As storage is always a plus in small spaces, we opted for bigger dressers as bedside tables. Who says that they have to be exactly the same? As long as they have the same height and width, it can still gives a sense of perfect symmetry. We did a his and hers to also reflect their difference in aesthetic preference. Lastly, I love storage beds with storage underneath to store out-of-season jackets and suitcases. But be sure to try out the lifting mechanism as a good lift makes it much easier to lift up the bed and the mattress..
solution to brighten an enclosed office with no windows
There are a few "tricks" that we love to do to open up any tight spaces. The first one is to replace any solid doors with a glass door. It instantly open the space up and connect it to the space outside. In this case, the small den was feeling very claustrophobic to the home owner and it felt more like a storage room than an office. By replacing it with the glass door, it made him feel like the room now has a window. And since it's adjacent to a door to the sundeck, it brought in some much needed natural light into the room.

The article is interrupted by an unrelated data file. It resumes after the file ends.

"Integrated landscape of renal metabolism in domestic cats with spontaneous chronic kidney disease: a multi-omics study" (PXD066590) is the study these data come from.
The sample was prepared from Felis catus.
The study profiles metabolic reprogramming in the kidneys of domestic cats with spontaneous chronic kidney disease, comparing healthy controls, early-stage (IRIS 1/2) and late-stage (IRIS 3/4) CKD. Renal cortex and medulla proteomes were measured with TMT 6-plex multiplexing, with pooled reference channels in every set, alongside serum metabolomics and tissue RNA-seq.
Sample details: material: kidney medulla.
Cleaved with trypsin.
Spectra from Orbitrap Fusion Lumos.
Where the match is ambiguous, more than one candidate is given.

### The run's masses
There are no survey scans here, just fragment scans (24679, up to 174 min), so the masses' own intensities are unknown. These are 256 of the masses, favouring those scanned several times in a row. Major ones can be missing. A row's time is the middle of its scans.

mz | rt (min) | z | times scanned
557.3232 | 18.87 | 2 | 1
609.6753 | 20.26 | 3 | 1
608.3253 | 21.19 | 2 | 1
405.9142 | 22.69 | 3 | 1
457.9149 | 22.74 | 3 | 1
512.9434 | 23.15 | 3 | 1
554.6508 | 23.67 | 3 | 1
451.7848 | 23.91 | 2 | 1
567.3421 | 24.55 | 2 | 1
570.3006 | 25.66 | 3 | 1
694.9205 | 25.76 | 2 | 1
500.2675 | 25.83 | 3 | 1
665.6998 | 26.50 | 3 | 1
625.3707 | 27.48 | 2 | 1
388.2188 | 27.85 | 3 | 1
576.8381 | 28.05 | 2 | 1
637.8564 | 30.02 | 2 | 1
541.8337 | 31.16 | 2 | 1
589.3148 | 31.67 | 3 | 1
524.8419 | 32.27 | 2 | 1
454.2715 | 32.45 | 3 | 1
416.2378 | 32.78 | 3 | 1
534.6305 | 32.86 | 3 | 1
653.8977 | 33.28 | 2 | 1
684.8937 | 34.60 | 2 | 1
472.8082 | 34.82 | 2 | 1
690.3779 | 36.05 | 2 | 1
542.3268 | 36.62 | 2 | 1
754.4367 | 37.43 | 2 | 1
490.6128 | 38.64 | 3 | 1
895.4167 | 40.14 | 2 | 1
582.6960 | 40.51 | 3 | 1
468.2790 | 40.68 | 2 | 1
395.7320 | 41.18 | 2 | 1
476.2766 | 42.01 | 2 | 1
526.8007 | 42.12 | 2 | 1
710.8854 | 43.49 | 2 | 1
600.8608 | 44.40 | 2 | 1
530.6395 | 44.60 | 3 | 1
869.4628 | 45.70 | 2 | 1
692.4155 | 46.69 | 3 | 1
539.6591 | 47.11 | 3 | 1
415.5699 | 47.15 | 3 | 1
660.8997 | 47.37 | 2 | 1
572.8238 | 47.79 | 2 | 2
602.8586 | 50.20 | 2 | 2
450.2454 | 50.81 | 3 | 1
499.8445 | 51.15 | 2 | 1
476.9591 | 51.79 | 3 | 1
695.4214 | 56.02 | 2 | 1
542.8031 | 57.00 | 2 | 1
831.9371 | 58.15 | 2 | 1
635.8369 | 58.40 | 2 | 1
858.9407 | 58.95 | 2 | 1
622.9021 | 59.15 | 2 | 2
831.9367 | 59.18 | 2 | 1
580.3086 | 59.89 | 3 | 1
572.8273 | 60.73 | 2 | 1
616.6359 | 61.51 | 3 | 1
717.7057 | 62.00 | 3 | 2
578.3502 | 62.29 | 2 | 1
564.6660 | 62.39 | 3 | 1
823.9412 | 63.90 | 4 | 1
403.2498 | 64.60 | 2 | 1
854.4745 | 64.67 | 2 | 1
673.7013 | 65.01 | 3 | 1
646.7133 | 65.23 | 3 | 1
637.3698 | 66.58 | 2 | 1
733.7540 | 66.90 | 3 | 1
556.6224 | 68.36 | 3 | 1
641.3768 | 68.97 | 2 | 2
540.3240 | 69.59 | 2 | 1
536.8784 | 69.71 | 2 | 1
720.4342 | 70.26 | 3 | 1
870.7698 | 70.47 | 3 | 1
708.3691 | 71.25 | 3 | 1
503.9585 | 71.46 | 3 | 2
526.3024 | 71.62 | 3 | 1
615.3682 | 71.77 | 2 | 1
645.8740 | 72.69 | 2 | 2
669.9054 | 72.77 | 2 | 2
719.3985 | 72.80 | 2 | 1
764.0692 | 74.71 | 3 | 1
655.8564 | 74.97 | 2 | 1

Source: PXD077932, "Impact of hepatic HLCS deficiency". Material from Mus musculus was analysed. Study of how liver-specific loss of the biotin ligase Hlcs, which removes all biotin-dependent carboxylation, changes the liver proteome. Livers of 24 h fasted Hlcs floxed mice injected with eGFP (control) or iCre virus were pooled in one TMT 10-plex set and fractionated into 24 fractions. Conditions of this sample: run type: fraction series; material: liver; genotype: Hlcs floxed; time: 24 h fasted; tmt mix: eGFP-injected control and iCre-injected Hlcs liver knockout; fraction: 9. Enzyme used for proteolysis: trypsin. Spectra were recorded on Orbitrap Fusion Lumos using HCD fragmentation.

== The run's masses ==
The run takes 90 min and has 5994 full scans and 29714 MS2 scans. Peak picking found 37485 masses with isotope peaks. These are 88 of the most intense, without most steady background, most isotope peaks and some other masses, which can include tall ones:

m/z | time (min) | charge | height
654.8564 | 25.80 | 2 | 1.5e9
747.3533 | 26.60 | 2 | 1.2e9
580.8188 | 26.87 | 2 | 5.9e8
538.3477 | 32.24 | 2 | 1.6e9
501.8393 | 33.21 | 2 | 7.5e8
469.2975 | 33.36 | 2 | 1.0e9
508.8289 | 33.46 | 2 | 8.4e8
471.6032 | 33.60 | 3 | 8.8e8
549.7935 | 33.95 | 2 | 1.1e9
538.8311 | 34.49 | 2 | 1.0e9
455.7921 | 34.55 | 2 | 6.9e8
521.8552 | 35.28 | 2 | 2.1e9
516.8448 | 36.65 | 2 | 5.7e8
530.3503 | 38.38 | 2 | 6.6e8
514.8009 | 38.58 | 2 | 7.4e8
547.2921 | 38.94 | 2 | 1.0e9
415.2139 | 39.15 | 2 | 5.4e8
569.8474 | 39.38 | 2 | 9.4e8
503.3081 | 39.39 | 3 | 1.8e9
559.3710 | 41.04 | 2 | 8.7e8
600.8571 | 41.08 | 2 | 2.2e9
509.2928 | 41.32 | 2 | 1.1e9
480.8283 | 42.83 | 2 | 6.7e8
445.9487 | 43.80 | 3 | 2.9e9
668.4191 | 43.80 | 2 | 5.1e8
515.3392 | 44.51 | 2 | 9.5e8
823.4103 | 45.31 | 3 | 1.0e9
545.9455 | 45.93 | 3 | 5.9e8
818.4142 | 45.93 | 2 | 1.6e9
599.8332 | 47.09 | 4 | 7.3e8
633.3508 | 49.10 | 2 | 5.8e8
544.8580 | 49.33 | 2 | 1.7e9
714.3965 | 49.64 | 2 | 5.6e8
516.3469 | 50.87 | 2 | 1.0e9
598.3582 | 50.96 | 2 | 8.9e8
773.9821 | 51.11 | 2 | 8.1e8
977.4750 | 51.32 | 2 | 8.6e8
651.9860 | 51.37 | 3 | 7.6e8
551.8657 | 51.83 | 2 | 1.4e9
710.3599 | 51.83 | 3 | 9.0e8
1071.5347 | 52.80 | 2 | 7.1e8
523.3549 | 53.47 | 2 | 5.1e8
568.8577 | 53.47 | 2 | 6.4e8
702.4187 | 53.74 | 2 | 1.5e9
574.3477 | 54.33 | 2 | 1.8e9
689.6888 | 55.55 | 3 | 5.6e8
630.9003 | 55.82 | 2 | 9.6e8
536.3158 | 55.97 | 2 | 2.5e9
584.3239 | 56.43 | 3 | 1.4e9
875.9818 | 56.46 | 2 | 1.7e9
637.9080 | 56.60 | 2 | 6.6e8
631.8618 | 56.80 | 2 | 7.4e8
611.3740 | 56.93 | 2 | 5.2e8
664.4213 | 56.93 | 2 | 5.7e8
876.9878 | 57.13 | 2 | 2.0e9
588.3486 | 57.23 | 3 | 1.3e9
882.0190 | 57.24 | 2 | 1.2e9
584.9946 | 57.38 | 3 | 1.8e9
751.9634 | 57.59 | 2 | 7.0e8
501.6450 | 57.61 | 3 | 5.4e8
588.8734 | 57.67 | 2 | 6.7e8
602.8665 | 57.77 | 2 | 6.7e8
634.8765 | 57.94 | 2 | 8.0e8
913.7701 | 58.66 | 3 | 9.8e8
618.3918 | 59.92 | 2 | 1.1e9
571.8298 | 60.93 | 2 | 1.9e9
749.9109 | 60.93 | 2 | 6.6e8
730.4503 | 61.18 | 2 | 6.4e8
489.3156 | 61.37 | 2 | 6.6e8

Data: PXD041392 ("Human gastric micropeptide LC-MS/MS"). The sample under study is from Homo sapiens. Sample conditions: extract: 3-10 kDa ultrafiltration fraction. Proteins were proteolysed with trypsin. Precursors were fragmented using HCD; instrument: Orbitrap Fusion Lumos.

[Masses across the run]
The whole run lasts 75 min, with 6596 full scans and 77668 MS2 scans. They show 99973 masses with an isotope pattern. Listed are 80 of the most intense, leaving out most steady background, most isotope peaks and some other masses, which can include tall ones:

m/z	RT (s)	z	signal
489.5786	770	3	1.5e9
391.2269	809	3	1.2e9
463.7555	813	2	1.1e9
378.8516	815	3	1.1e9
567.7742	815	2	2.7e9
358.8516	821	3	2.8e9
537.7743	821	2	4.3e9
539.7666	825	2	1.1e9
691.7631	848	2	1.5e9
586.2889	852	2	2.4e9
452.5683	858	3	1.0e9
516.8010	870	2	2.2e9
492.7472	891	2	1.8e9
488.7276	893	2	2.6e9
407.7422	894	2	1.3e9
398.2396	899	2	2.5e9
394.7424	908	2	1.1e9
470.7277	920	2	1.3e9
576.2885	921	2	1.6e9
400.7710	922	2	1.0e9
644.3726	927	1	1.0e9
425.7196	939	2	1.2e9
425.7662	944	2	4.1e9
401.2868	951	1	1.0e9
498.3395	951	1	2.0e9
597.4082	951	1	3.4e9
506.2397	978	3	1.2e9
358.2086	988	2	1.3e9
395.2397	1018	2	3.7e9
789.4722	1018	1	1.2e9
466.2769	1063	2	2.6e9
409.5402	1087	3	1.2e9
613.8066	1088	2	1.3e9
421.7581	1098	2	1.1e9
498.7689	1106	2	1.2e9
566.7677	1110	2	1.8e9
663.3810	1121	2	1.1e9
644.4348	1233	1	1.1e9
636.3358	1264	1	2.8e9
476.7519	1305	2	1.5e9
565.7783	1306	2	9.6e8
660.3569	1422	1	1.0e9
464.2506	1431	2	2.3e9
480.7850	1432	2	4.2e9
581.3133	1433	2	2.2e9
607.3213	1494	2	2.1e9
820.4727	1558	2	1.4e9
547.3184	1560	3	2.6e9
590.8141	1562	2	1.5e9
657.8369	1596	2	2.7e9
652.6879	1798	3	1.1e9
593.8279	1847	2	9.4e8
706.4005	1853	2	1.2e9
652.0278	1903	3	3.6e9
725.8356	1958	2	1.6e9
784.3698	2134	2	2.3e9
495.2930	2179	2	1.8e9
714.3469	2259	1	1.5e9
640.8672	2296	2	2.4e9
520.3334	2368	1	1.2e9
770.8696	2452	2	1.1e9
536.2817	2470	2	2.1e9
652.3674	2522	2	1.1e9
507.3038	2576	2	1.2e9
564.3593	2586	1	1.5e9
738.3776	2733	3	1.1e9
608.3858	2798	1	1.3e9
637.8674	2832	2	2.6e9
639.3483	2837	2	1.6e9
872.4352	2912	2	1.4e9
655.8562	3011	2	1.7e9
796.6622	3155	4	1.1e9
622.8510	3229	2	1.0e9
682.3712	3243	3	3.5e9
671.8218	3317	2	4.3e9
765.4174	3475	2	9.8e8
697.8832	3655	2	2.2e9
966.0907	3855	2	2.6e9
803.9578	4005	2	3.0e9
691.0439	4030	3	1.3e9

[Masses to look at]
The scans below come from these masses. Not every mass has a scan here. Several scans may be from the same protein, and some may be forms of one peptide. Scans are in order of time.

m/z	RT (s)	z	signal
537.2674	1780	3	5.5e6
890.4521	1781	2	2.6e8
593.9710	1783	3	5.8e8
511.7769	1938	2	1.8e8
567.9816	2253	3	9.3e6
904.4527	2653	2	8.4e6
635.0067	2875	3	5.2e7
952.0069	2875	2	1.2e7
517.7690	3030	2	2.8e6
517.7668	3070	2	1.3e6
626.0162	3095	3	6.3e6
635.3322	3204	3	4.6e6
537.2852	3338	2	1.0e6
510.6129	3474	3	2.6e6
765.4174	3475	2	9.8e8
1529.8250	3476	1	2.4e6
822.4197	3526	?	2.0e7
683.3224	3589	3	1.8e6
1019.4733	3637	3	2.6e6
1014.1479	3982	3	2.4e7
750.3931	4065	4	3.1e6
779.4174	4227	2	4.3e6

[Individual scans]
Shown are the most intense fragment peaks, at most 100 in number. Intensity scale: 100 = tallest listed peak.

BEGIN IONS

Any designer can tell you the wonder that mirrors can have in enlarging any tight spaces. By placing a horizontal mirror, much light was reflected into the room.
Another trick that we often like to do to warm up a space is to add an area rug. In this case, we used carpet tiles to create a fuller look. They usually come in 12' x 12' and are easy to apply. No gluing down is needed. And they are very easy to cut to size with just an extractor knife.
a room for a grown up kid at heart
When we were interviewing the family, the 25 year old son gave us two requests: the first one was to paint the room black. Being quite conservative, his mom (aka the boss) did not allow us to paint the room black. So the compromise was to choose a lot of furniture pieces that are black and a dark shade of blue. However, we opted for a glass corner desk with black frames, and other chrome and grey metal to keep a light and airy feel.